Yesterday, I spent the evening with a friend of mine and her mother; we grilled shrimp, lobsters, vegetable kebabs, corn on the cob, and sweet potatoes. It was a good time. My friend and I had been talking about recent dating updates, when she shared that she had gone on a date with someone who identified as a “femme touch-me-not.” This was news to me…and maybe not for the reasons you’d think.

I’ve been with women who identified as “stemmes” who, on occasion, would prefer not to be touched. However, they never said they identified as “touch-me-not stemmes.” The whole concept of touch-me-not is something that, as I understand it, means that the person who identifies as such prefers to do all of the sexual touching. Stereotypically, this isn’t the case for “femme” lesbians. So, I came home and did some research and thought, I want to blog about this. I saw that today’s prompt was “layers,” and I thought, how appropriate!

I am really intrigued by this identity, so I’ve been looking on the web at various people who identify as a T-M-N. I found this blog post (reading NSFW) this am. I appreciate her honesty and transparency with this aspect of her identity. I like to think that I’m fairly well-versed in various sexual orientations/identities, but I’m always open to learning new things.

In an attempt not to objectify sexuality, I feel like various identities can be understood through this metaphor of layers. No matter with whom we’re interacting or where, we always see a surface layer of others. Granted, with time, the layers begin to fall away and we are able to see the true person underneath, but hearing about this identity has made me curious about how many people are hiding behind their layers because they are a “rare breed.” It should also be noted that those who identify as “touch-me-nots” aren’t only lesbians. This identity can definitely extend to all other orientations and relationships, as well. I’ve always maintained that asking questions about someone’s sexuality is invasive unless 1) the person explicitly said it was okay, or 2) you’re dating that person. Similar to a lot of my other perspectives, I feel like it’s up to us to do our own research on these things.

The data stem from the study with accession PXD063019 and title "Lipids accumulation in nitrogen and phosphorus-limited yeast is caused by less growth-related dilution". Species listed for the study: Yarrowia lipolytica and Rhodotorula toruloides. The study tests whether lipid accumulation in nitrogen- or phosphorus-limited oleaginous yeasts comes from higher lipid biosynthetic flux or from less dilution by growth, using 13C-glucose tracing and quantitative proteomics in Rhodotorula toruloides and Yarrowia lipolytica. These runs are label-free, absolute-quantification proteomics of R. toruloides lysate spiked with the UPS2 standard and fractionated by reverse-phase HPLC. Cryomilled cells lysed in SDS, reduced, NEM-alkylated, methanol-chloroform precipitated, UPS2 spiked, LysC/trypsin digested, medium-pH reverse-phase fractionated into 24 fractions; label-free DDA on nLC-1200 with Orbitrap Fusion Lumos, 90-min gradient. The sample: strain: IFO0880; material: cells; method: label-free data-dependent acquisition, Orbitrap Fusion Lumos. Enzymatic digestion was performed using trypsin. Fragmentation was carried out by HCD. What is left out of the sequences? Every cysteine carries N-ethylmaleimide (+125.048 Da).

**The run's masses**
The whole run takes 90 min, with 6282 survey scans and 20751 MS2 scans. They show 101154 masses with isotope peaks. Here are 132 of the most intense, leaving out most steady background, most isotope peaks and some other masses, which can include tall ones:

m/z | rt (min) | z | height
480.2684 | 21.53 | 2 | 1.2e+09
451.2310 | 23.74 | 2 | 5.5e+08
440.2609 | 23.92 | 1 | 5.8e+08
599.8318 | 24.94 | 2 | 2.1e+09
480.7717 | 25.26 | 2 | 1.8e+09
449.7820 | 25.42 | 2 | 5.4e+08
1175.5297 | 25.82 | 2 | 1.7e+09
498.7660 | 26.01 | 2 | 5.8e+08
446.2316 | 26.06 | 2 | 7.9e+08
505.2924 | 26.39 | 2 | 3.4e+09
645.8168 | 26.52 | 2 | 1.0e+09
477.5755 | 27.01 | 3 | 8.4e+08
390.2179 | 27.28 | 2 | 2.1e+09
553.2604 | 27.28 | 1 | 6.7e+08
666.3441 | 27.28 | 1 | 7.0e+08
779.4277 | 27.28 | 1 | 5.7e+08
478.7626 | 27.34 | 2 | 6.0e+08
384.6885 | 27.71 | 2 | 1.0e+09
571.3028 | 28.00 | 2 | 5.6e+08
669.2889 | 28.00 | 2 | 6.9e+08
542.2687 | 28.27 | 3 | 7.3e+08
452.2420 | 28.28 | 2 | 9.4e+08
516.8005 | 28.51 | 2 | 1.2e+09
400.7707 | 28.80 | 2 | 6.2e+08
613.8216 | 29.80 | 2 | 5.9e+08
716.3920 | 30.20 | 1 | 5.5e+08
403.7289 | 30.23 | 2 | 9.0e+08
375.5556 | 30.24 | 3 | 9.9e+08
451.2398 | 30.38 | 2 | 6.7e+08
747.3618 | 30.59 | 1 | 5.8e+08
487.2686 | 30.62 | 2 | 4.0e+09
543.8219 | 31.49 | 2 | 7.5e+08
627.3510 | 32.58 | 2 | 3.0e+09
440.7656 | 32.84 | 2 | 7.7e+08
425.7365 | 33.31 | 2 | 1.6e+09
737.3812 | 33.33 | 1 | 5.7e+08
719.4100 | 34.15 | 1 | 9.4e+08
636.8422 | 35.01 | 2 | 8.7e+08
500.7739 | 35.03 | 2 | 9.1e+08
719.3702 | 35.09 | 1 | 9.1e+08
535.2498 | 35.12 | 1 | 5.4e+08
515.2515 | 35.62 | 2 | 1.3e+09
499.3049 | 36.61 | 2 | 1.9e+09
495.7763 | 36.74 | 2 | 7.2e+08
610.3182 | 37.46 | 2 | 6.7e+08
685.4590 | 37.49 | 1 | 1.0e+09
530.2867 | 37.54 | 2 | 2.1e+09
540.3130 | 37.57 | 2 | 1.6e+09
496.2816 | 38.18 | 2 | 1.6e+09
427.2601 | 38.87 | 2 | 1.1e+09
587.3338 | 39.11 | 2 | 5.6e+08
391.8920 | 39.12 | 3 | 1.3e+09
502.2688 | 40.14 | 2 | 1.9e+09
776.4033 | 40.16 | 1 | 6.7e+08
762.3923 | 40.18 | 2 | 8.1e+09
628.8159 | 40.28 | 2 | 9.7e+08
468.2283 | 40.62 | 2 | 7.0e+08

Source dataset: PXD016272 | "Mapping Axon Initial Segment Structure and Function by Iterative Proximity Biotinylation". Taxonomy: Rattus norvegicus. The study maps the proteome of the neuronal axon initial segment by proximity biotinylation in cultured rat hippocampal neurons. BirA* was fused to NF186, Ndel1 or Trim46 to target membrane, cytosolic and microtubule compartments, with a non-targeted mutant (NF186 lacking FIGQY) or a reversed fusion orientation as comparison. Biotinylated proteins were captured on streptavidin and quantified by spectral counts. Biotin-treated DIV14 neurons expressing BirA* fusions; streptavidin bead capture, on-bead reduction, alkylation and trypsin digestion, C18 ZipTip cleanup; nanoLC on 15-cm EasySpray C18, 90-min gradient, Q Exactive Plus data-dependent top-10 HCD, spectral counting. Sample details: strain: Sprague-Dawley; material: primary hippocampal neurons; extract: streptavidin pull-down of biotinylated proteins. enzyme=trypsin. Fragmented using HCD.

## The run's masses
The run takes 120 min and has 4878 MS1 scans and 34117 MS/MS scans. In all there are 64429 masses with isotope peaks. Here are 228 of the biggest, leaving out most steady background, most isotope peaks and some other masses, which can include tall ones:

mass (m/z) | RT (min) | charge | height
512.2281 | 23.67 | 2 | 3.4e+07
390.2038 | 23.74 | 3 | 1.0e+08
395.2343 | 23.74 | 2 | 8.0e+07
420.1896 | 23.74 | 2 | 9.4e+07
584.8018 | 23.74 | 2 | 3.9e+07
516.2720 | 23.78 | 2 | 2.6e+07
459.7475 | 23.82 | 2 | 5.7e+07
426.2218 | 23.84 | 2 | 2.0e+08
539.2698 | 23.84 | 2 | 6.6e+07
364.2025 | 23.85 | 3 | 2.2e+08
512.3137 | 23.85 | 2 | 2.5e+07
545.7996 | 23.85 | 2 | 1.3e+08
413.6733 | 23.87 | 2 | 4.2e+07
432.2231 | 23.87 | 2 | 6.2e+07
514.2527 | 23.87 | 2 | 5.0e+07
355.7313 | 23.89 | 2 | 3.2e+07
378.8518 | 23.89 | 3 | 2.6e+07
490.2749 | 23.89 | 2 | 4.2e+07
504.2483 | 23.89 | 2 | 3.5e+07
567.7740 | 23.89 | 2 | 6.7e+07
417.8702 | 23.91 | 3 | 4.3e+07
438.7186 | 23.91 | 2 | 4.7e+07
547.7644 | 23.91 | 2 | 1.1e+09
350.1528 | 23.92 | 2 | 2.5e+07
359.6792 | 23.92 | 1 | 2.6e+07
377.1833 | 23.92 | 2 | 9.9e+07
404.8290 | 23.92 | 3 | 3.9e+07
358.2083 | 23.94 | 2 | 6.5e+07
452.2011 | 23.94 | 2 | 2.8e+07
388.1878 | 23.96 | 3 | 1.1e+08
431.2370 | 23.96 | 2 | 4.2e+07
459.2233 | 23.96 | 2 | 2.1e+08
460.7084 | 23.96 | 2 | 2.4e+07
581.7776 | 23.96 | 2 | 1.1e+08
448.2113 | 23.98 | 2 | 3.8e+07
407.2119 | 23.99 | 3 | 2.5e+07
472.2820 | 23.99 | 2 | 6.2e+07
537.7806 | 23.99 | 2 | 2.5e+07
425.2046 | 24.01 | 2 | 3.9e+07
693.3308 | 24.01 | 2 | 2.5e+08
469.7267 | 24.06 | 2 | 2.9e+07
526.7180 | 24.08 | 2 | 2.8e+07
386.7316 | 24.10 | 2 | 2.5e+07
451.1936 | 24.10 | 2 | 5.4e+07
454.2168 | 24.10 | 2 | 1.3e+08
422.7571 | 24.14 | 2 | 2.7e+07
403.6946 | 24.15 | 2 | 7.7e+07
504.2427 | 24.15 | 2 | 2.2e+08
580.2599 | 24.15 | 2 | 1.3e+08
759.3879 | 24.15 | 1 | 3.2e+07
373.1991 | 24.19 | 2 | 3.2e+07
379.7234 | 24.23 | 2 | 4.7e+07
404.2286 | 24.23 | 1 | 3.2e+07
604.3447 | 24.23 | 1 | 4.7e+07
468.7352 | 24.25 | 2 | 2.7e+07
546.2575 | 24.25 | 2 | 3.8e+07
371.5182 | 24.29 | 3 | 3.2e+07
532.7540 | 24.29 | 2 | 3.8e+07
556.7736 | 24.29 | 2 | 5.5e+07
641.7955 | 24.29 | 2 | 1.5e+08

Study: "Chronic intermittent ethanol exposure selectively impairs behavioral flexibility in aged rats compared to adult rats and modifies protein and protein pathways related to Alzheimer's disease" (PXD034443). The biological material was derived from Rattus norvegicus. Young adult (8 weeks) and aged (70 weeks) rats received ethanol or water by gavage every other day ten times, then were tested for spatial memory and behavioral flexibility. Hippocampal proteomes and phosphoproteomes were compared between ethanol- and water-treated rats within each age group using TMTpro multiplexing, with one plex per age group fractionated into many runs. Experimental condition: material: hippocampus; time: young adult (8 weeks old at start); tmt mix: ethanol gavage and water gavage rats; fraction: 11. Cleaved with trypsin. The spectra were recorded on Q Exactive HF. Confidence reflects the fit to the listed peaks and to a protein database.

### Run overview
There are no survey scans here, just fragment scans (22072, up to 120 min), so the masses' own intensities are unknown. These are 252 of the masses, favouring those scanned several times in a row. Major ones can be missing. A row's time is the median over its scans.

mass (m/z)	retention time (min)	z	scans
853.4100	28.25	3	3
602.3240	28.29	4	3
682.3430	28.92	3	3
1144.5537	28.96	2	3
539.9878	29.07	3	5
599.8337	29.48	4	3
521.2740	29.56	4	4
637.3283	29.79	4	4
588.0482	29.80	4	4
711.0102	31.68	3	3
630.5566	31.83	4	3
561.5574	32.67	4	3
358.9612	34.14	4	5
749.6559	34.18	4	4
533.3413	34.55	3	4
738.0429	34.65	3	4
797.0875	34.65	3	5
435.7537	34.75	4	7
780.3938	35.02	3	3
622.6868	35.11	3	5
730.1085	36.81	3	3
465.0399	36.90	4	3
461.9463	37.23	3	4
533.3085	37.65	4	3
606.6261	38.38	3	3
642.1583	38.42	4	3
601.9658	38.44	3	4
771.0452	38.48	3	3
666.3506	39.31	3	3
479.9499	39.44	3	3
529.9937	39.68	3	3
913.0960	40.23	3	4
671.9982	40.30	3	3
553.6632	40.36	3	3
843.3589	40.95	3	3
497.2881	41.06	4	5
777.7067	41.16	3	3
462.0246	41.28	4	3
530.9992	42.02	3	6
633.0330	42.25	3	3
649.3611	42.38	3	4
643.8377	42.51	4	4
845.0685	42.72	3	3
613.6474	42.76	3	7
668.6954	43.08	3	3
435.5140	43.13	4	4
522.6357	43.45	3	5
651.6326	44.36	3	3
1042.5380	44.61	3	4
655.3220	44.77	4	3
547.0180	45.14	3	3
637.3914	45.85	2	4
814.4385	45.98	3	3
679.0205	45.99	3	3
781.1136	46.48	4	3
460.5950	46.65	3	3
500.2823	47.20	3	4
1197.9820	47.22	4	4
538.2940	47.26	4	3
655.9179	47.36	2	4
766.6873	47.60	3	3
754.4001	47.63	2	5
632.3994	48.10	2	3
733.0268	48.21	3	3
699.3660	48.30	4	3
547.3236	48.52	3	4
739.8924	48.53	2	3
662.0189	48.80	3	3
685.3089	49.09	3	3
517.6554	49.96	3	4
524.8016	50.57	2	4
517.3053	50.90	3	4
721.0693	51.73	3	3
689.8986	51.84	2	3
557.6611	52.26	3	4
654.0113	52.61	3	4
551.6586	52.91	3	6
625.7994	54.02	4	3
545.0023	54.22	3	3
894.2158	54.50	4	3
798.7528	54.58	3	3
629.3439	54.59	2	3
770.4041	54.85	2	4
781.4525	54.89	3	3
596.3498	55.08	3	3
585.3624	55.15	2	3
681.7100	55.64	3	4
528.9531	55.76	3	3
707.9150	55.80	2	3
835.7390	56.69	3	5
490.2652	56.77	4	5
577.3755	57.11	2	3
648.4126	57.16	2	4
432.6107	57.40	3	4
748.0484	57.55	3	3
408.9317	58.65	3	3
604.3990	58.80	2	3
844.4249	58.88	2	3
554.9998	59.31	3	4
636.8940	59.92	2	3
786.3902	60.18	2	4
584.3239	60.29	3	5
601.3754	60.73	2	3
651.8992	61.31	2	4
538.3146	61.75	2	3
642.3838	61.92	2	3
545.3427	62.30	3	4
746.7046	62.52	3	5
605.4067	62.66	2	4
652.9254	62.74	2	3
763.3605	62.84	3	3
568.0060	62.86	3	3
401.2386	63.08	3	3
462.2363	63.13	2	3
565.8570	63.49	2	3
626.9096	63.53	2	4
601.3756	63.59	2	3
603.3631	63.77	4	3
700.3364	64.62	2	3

I wasn’t aware (at least not until yesterday/today) that there was an identity for those who didn’t want to be touched sexually because they received the most pleasure from pleasing their partner  OR weren’t okay with their sexual organs (not the case for all touch-me-nots). It was helpful, though, to be able to conceptualize my experiences with exes in this way. I can’t say with certainty that they would claim that identity until I speak with them about it, but I feel like these are the types of conversations that we should be more comfortable having with the people we care about. If there is a solid and forthcoming relatability to your relationship with someone, why not talk about things that may be considered “taboo,” but that could be essential to their identities? I think in creating spaces to do this, we remove some of the stigma of various orientations and empower others to speak their truths.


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